Using a double-blind, repeated-measures crossover design (1-wk washout period), 20 trained male cyclists (26 ± 1 yr, VO2peak 60 ± 1 ml · kg−1 · min−1, Wmax 398 ± 7.7 W) ingested 140 ml of concentrated beetroot juice (8.7 mmol NO3 −; BEET) or a placebo (nitrate-depleted beetroot juice; PLAC) with breakfast 2.5 hr before an ~1-hr cycling time trial (1,073 ± 21 kJ). Resting blood samples were collected every 30 min after BEET or PLAC ingestion and immediately after the time trial.
Plasma nitrite concentration was higher in BEET than PLAC before the onset of the time trial (532 ± 32 vs. 271 ± 13 nM, respectively; p < .001), but subsequent time-trial performance (65.5 ± 1.1 vs. 65 ± 1.1 s), power output (275 ± 7 vs. 278 ± 7 W), and heart rate (170 ± 2 vs. 170 ± 2 beats/min) did not differ between BEET and PLAC treatments (all p > .05).
Ingestion of a single bolus of concentrated (140 ml) beetroot juice (8.7 mmol NO3 −) does not improve subsequent 1-hr time-trial performance in well-trained cyclists.
Matthew W. Hoon, Andrew M. Jones, Nathan A. Johnson, Jamie R. Blackwell, Elizabeth M. Broad, Bronwen Lundy, Anthony J. Rice and Louise M. Burke
Beetroot juice is a naturally rich source of inorganic nitrate (NO3 −), a compound hypothesized to enhance endurance performance by improving exercise efficiency.
To investigate the effect of different doses of beetroot juice on 2000-m ergometer-rowing performance in highly trained athletes.
Ten highly trained male rowers volunteered to participate in a placebo-controlled, double-blinded crossover study. Two hours before undertaking a 2000-m rowing-ergometer test, subjects consumed beetroot juice containing 0 mmol (placebo), 4.2 mmol (SINGLE), or 8.4 mmol (DOUBLE) NO3 −. Blood samples were taken before supplement ingestion and immediately before the rowing test for analysis of plasma [NO3 −] and [nitrite (NO2 −)].
The SINGLE dose demonstrated a trivial effect on time to complete 2000 m compared with placebo (mean difference: 0.2 ± 2.5 s). A possibly beneficial effect was found with DOUBLE compared with SINGLE (mean difference –1.8 ± 2.1 s) and with placebo (–1.6 ± 1.6 s). Plasma [NO2 −] and [NO3 −] demonstrated a dose-response effect, with greater amounts of ingested nitrate leading to substantially higher concentrations (DOUBLE > SINGLE > placebo). There was a moderate but insignificant correlation (r = –.593, P = .055) between change in plasma [NO2 −] and performance time.
Compared with nitratedepleted beetroot juice, a high (8.4 mmol NO3 −) but not moderate (4.2 mmol NO3 −) dose of NO3 − in beetroot juice, consumed 2 h before exercise, may improve 2000-m rowing performance in highly trained athletes.
David J. Muggeridge, Christopher C. F. Howe, Owen Spendiff, Charles Pedlar, Philip E. James and Chris Easton
The aim of the current study was to determine the effects of dietary nitrate ingestion on parameters of submaximal and supramaximal exercise and time trial (TT) performance in trained kayakers. Eight male kayakers completed four exercise trials consisting of an initial discontinuous graded exercise test to exhaustion and three performance trials using a kayak ergometer. The performance trials were composed of 15 min of paddling at 60% of maximum work rate, five 10-s all-out sprints, and a 1 km TT. The second and third trials were preceded by ingestion of either 70 ml nitrate-rich concentrated beetroot juice (BR) or tomato juice (placebo [PLA]) 3 hr before exercise using a randomized crossover design. Plasma nitrate (PLA: 33.8 ± 1.9 μM, BR: 152 ± 3.5 μM) and nitrite (PLA: 519.8 ± 25.8, BR: 687.9 ± 20 nM) were higher following ingestion of BR compared with PLA (both p < .001). VO2 during steady-state exercise was lower in the BR trial than in the PLA trial (p = .010). There was no difference in either peak power in the sprints (p = .590) or TT performance between conditions (PLA: 277 ± 5 s, BR: 276 ± 5 s, p = .539). Despite a reduction in VO2, BR ingestion appears to have no effect on repeated supramaximal sprint or 1 km TT kayaking performance. A smaller elevation in plasma nitrite following a single dose of nitrate and the individual variability in this response may partly account for these findings.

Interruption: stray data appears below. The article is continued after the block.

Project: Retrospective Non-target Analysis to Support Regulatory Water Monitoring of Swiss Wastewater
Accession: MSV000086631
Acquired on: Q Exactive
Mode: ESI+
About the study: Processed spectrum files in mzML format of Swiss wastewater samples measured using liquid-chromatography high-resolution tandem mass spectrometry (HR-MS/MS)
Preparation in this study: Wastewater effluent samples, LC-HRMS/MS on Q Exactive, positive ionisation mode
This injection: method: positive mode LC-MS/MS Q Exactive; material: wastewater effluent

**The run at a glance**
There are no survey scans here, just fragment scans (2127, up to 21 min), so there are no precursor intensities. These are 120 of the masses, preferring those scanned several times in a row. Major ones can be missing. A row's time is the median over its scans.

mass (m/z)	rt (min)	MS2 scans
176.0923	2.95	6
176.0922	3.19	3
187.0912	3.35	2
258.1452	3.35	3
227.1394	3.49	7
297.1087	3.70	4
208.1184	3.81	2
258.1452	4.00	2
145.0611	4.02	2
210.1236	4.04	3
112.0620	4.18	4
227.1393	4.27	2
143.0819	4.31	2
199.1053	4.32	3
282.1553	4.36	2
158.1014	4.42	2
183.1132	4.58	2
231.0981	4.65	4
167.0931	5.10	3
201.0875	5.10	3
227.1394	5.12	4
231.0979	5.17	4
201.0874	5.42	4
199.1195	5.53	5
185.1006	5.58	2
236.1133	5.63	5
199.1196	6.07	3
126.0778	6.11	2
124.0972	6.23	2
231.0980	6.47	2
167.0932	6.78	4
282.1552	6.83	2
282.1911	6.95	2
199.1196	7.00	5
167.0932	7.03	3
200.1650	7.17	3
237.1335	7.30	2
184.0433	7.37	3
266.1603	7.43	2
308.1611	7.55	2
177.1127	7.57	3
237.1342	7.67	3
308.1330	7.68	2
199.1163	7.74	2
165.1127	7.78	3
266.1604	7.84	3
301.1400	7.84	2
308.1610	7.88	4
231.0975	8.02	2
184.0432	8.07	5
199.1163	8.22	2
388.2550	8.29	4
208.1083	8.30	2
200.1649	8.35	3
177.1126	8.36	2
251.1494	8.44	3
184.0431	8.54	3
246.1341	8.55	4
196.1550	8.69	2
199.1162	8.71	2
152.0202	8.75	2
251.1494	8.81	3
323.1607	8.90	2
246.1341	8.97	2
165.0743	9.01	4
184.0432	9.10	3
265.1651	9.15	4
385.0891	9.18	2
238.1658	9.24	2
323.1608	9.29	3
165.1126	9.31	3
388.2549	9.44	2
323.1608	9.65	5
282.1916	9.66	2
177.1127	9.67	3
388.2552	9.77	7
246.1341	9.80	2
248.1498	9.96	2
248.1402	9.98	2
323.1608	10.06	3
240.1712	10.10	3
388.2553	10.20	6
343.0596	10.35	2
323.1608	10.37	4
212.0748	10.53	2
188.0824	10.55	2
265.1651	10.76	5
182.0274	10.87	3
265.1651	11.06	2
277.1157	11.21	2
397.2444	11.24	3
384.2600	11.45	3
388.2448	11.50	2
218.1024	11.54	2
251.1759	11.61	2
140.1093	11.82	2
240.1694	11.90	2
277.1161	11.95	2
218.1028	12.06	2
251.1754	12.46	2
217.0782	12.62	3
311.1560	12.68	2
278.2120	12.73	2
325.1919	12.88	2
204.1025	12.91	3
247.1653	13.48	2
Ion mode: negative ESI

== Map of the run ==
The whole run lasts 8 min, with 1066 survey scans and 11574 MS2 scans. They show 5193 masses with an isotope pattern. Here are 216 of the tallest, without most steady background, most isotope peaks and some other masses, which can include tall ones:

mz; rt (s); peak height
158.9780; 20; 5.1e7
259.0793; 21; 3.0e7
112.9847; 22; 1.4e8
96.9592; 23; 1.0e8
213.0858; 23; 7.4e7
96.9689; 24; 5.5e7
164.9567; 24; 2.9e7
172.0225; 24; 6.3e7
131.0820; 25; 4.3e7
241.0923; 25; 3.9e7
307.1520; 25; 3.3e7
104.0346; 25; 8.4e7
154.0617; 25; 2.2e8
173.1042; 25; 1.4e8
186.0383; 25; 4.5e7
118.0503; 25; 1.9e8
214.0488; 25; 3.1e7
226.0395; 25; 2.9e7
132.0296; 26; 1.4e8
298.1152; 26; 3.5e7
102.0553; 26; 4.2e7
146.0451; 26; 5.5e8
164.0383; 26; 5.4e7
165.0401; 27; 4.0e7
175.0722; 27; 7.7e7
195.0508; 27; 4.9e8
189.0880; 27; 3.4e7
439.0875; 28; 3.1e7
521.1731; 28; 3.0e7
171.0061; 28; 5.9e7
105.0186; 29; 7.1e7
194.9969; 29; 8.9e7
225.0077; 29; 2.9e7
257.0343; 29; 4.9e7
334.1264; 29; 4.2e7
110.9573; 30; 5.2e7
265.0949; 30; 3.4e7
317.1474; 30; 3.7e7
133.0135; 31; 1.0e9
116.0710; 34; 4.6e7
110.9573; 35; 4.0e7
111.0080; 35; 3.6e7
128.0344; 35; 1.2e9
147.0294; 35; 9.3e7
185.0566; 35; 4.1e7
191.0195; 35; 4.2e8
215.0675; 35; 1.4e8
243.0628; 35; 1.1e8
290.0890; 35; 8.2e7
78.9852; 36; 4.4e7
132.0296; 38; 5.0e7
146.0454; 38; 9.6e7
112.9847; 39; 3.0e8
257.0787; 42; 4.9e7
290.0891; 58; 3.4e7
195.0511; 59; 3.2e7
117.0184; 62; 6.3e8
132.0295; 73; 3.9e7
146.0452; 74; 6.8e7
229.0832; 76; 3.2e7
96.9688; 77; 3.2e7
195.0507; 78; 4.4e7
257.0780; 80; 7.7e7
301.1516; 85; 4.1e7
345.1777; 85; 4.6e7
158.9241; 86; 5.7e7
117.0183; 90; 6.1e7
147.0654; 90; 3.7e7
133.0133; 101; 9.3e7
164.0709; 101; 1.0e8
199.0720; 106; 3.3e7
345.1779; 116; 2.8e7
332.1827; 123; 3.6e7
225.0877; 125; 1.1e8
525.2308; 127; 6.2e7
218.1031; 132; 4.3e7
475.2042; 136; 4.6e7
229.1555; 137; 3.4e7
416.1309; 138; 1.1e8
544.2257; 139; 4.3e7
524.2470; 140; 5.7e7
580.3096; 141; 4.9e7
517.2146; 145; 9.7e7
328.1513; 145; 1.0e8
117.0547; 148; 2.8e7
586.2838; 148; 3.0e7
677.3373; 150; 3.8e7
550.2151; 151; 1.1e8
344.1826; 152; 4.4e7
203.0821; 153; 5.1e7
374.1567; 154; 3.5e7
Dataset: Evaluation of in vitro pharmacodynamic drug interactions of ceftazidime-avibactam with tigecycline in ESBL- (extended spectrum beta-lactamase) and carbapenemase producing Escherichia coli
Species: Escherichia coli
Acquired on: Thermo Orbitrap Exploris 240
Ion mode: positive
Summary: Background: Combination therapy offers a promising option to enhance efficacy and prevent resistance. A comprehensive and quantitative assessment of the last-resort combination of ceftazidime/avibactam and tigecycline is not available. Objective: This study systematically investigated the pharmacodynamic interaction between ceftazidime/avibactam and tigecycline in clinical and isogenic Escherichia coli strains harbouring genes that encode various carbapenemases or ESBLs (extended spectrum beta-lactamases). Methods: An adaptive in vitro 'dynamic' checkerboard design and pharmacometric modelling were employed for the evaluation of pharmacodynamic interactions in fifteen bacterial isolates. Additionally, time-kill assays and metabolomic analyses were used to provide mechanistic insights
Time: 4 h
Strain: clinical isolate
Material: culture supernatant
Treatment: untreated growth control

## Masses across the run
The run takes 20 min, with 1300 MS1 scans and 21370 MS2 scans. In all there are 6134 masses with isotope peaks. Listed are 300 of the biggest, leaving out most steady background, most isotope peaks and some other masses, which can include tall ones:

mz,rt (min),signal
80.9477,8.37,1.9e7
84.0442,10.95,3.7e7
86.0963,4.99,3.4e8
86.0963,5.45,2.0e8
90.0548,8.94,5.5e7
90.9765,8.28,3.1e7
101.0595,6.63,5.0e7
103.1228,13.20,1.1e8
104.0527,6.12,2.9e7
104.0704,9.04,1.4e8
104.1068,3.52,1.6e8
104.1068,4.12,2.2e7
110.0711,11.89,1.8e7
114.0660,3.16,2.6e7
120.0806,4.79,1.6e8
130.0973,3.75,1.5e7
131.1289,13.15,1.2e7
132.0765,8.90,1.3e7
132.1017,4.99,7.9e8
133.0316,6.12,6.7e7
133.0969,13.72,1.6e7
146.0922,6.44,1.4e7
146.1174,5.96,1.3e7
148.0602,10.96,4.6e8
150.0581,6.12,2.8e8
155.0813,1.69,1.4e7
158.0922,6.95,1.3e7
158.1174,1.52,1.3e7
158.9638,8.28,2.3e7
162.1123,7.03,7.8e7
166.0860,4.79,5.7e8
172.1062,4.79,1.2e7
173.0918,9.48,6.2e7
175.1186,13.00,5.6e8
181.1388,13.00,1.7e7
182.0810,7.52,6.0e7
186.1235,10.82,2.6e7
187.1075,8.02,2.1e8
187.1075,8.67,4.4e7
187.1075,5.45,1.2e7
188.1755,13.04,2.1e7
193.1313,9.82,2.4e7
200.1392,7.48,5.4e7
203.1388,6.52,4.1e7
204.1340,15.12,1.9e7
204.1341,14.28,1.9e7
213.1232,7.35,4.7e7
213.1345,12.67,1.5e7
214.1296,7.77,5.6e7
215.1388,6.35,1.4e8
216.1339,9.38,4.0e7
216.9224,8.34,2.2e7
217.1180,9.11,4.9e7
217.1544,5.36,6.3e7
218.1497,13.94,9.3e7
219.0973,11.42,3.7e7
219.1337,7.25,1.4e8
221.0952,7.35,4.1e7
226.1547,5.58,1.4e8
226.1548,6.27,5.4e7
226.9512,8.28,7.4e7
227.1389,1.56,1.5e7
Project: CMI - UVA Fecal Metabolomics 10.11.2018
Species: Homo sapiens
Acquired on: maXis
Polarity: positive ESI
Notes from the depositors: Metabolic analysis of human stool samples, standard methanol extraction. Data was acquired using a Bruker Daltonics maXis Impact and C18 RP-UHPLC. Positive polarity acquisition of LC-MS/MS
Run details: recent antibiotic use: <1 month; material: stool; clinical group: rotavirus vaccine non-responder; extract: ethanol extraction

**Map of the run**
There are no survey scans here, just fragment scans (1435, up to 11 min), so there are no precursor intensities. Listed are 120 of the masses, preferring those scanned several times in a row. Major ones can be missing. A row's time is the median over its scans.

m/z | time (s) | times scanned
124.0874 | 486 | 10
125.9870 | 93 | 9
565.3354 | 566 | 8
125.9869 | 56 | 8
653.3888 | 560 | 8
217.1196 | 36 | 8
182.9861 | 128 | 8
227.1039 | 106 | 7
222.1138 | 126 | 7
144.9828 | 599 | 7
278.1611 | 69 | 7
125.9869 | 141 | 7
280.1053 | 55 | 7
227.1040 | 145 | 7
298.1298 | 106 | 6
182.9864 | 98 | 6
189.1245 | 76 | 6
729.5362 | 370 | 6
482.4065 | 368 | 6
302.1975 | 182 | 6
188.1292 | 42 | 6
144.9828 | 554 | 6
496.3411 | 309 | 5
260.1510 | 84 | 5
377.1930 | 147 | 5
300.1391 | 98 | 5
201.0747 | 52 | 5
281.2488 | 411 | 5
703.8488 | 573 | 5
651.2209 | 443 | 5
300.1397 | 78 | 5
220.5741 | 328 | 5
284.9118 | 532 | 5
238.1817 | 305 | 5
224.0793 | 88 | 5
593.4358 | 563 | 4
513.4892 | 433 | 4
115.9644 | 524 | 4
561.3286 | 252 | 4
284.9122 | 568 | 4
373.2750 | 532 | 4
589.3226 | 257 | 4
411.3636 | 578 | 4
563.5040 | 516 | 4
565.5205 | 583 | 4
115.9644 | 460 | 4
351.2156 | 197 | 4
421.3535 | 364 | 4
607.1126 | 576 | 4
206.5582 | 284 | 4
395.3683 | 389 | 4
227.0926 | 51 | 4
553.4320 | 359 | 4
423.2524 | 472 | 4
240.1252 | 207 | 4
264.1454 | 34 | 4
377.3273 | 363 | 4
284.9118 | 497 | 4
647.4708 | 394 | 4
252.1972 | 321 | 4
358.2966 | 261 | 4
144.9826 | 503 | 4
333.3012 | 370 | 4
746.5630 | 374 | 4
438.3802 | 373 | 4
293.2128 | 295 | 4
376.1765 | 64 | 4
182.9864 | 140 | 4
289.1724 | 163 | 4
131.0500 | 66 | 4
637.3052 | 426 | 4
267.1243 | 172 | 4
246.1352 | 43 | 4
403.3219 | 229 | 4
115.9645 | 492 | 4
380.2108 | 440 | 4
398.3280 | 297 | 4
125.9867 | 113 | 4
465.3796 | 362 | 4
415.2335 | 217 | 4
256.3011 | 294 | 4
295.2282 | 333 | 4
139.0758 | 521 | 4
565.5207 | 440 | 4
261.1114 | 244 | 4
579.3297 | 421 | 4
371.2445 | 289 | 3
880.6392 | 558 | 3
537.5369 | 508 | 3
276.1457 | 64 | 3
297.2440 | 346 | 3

Kristin E. MacLeod, Sean F. Nugent, Susan I. Barr, Michael S. Koehle, Benjamin C. Sporer and Martin J. MacInnis
Beetroot juice (BR) has been shown to lower the oxygen cost of exercise in normoxia and may have similar effects in hypoxia. We investigated the effect of BR on steady-state exercise economy and 10-km time trial (TT) performance in normoxia and moderate hypoxia (simulated altitude: ~2500 m). Eleven trained male cyclists (VO2peak ≥ 60 ml·kg-1·min-1) completed four exercise trials. Two hours before exercise, subjects consumed 70 mL BR (~6 mmol nitrate) or placebo (nitrate-depleted BR) in a randomized, double-blind manner. Subjects then completed a 15-min self-selected cycling warm-up, a 15-min steady-state exercise bout at 50% maximum power output, and a 10-km time trial (TT) in either normoxia or hypoxia. Environmental conditions were randomized and single-blind. BR supplementation increased plasma nitrate concentration and fraction of exhaled nitric oxide relative to PL (p < .05 for both comparisons). Economy at 50% power output was similar in hypoxic and normoxic conditions (p > .05), but mean power output was greater in the normoxic TT relative to the hypoxic TT (p < .05). BR did not affect economy, steady-state SpO2, mean power output, or 10-km TT completion time relative to placebo in either normoxia or hypoxia (p > .05 in all comparisons). In conclusion, BR did not lower the oxygen cost of steady-state exercise or improve exercise performance in normoxia or hypoxia in a small sample of well-trained male cyclists.